The US Food and Drug Administration (FDA) will award $2 million in grants to fund natural history studies for rare diseases.
Natural history studies are studies that follow the progression of a disease from before it begins through its outcome, which may include a resolution of symptoms, lifelong chronic condition or a patient's death.
For example, natural history studies have identified the six-minute walk distance as an endpoint in clinical trials for potential treatments for Duchenne muscular dystrophy.
For natural history studies, FDA is offering two different grant levels depending on the type of study proposed. For prospective studies involving clinical examinations of patients, the agency will award up to $400,000 per year, for up to five years. For retrospective studies or survey studies FDA is offering up to $150,000 per year for up to two years.
FDA says it will accept applications until 14 October 2016 and will rely on a panel of rare disease and natural history experts to review the proposals. The agency plans to begin funding the winning grants in March 2017.
"Information about a disease's natural history can aid in clinical trial design, identify study end points and lead to faster, better trials – hopefully leading to new and effective diagnostics and treatments," said Gayatri Rao, director of FDA's Office of Orphan Drug Products.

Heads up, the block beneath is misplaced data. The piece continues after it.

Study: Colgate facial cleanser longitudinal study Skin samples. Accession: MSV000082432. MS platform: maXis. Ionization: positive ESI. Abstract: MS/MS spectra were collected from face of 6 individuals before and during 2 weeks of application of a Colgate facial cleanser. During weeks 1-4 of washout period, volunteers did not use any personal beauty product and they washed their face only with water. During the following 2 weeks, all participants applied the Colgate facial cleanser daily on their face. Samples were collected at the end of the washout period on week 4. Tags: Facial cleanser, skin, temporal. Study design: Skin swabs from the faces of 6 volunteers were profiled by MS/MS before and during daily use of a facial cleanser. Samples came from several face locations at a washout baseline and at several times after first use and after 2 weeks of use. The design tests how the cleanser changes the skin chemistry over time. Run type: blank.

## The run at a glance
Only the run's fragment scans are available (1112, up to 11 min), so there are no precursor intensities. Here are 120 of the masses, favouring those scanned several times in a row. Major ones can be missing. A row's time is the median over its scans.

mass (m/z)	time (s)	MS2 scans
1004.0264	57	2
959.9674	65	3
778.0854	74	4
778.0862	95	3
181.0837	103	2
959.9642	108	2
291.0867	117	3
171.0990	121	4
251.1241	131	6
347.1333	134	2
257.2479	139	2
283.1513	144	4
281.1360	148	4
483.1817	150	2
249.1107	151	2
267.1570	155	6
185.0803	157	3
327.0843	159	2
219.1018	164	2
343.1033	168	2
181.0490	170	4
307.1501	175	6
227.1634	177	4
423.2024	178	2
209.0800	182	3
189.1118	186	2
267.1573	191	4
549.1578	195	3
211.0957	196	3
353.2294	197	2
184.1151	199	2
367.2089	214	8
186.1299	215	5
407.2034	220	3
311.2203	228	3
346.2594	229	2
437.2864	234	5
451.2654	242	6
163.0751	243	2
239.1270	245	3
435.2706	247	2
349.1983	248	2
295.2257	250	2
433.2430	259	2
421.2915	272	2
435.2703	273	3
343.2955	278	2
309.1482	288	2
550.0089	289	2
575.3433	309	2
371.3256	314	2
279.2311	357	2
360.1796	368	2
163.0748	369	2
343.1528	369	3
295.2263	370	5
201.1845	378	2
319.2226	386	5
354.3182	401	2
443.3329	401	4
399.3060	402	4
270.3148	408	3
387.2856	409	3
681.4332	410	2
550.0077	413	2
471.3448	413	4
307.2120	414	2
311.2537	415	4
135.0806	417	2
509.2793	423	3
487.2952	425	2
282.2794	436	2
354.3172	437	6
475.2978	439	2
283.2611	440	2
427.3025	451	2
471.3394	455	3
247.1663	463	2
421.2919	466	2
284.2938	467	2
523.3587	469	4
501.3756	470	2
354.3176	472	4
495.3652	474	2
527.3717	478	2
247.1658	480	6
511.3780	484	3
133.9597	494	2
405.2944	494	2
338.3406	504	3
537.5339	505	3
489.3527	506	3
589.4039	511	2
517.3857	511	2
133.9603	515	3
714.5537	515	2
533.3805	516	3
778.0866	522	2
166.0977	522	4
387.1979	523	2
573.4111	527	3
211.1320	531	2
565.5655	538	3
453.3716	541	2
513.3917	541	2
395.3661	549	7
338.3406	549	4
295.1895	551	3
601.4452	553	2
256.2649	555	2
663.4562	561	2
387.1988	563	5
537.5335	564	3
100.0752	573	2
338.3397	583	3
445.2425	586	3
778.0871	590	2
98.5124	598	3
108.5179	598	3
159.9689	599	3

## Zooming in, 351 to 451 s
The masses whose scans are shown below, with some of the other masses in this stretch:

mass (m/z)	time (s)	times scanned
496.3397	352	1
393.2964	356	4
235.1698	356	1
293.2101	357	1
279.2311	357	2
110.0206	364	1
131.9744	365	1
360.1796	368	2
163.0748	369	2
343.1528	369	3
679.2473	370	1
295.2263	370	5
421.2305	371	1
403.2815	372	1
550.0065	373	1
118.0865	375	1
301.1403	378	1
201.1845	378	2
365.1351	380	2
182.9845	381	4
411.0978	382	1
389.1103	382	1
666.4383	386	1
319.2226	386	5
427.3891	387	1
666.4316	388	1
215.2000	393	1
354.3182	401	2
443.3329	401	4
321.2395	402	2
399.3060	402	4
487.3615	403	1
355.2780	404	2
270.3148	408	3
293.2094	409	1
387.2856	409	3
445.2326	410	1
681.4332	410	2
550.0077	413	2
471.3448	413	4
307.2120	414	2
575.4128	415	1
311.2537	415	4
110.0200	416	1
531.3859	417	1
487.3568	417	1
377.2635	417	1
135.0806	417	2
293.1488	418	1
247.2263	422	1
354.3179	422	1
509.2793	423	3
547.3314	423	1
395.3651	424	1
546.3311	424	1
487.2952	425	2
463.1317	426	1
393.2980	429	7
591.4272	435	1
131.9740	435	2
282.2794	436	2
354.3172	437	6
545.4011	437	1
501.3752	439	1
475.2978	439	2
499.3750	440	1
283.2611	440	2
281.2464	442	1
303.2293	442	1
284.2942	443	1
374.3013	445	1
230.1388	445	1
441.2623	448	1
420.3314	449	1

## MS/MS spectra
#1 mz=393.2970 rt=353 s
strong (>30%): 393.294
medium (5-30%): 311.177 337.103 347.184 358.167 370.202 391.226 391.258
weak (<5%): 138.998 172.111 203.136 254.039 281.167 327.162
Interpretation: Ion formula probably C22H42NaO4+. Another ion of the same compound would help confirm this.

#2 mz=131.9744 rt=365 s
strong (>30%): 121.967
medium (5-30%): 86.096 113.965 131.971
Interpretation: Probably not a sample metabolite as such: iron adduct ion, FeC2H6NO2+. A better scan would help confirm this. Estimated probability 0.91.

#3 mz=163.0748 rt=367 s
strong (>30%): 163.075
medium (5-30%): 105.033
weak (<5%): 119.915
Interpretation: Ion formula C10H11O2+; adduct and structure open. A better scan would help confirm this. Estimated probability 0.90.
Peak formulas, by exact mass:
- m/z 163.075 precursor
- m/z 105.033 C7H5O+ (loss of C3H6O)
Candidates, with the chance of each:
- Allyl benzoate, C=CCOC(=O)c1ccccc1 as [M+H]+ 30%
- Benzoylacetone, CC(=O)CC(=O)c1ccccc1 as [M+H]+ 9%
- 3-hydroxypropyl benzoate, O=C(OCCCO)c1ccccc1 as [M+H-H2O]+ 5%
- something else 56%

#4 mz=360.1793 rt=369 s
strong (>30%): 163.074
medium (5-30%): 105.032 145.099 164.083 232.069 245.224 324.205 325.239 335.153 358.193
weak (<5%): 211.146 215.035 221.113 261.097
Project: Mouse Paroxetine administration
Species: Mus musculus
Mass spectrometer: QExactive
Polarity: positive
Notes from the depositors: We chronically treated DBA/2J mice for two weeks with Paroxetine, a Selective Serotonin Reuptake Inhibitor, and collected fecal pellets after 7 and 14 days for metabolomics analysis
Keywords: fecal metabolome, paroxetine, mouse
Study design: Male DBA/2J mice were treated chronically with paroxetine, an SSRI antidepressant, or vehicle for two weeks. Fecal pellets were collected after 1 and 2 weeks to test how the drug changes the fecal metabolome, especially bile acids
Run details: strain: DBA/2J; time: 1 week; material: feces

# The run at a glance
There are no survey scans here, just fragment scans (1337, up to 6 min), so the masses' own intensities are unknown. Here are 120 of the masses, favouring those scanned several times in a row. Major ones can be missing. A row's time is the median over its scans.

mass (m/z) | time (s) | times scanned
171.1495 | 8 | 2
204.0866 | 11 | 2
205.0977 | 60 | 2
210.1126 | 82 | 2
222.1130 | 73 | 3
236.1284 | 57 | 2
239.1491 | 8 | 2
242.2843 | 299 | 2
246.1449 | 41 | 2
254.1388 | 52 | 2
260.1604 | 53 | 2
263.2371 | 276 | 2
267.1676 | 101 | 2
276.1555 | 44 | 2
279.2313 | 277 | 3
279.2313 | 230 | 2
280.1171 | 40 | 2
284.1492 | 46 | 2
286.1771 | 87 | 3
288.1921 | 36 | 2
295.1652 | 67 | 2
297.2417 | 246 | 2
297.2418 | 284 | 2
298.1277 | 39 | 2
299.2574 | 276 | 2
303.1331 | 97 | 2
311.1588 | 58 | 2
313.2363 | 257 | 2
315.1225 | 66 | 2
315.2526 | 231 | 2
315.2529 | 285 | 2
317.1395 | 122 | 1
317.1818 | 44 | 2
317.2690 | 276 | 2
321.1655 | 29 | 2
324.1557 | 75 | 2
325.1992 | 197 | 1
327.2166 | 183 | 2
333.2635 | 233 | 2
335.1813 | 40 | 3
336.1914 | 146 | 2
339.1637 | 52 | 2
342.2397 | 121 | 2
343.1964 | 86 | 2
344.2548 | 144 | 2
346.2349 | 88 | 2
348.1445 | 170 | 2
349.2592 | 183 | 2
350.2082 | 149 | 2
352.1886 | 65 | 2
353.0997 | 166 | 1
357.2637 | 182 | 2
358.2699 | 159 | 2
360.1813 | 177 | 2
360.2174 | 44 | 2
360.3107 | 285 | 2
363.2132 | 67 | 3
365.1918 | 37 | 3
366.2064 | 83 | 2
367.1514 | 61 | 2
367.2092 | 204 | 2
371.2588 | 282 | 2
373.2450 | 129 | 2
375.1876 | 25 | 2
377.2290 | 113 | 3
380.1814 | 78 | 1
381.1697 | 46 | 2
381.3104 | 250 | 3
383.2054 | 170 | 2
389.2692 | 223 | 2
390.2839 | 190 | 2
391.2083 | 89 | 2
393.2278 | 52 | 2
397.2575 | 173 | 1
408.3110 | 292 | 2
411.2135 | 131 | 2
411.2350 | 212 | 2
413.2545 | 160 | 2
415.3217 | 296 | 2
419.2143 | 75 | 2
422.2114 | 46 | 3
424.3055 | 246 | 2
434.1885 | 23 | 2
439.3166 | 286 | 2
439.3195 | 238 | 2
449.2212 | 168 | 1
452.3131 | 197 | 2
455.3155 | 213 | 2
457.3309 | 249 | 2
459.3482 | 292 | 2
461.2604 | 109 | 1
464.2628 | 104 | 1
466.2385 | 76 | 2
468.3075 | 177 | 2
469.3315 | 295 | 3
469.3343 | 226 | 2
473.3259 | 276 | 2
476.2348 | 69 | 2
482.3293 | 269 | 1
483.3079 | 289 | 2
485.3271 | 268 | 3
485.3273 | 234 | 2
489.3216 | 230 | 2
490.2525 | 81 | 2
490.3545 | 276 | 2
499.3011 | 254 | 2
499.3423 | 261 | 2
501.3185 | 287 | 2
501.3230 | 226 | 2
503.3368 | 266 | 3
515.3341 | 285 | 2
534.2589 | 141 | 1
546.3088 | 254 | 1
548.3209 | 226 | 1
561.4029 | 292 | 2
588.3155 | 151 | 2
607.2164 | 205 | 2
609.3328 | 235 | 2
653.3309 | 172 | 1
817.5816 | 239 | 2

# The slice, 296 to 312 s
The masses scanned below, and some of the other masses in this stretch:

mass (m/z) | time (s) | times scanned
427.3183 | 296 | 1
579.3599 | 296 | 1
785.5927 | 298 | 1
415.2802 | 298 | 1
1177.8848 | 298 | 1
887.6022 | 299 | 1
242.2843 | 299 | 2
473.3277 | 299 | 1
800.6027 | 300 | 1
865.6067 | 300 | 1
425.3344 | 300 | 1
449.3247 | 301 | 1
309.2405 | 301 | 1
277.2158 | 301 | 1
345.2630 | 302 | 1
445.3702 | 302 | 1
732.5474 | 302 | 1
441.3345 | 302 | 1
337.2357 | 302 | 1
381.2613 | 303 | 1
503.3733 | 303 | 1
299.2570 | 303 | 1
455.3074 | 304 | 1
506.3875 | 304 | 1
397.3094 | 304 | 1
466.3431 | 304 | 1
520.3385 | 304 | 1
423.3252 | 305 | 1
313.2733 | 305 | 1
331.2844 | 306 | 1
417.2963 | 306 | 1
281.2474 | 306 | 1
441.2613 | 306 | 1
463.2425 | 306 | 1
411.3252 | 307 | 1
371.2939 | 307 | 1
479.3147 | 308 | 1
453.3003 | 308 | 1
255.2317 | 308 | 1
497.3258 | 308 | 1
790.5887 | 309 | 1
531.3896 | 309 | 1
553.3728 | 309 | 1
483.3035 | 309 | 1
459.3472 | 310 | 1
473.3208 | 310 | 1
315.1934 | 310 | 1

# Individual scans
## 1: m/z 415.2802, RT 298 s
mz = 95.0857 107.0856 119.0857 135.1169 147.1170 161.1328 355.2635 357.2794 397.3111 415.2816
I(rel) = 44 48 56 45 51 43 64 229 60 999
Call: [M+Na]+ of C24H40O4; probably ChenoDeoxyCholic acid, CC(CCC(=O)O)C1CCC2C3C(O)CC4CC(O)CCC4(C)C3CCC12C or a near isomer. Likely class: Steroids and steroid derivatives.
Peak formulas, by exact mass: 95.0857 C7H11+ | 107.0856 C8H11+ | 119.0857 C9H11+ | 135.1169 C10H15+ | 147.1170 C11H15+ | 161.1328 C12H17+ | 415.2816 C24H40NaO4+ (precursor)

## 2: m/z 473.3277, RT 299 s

For many rare diseases, FDA says that natural history studies can help identify clinical endpoints and biomarkers that could be used to measure a treatment's effectiveness.
In August, FDA also released a new draft guidance, Rare Diseases: Common Issues in Drug Development, encouraging drugmakers to conduct natural history studies to inform clinical development programs. However, industry groups have called on FDA to clarify its guidance and give examples of how natural history studies can be used to support a product's approval.
The announcement of the grant program coincides with Rare Disease Day, which began in 2008 to raise awareness about rare diseases. According to FDA there are more than 7,000 rare diseases that affect nearly 10% of Americans.
FDA, FDA Voice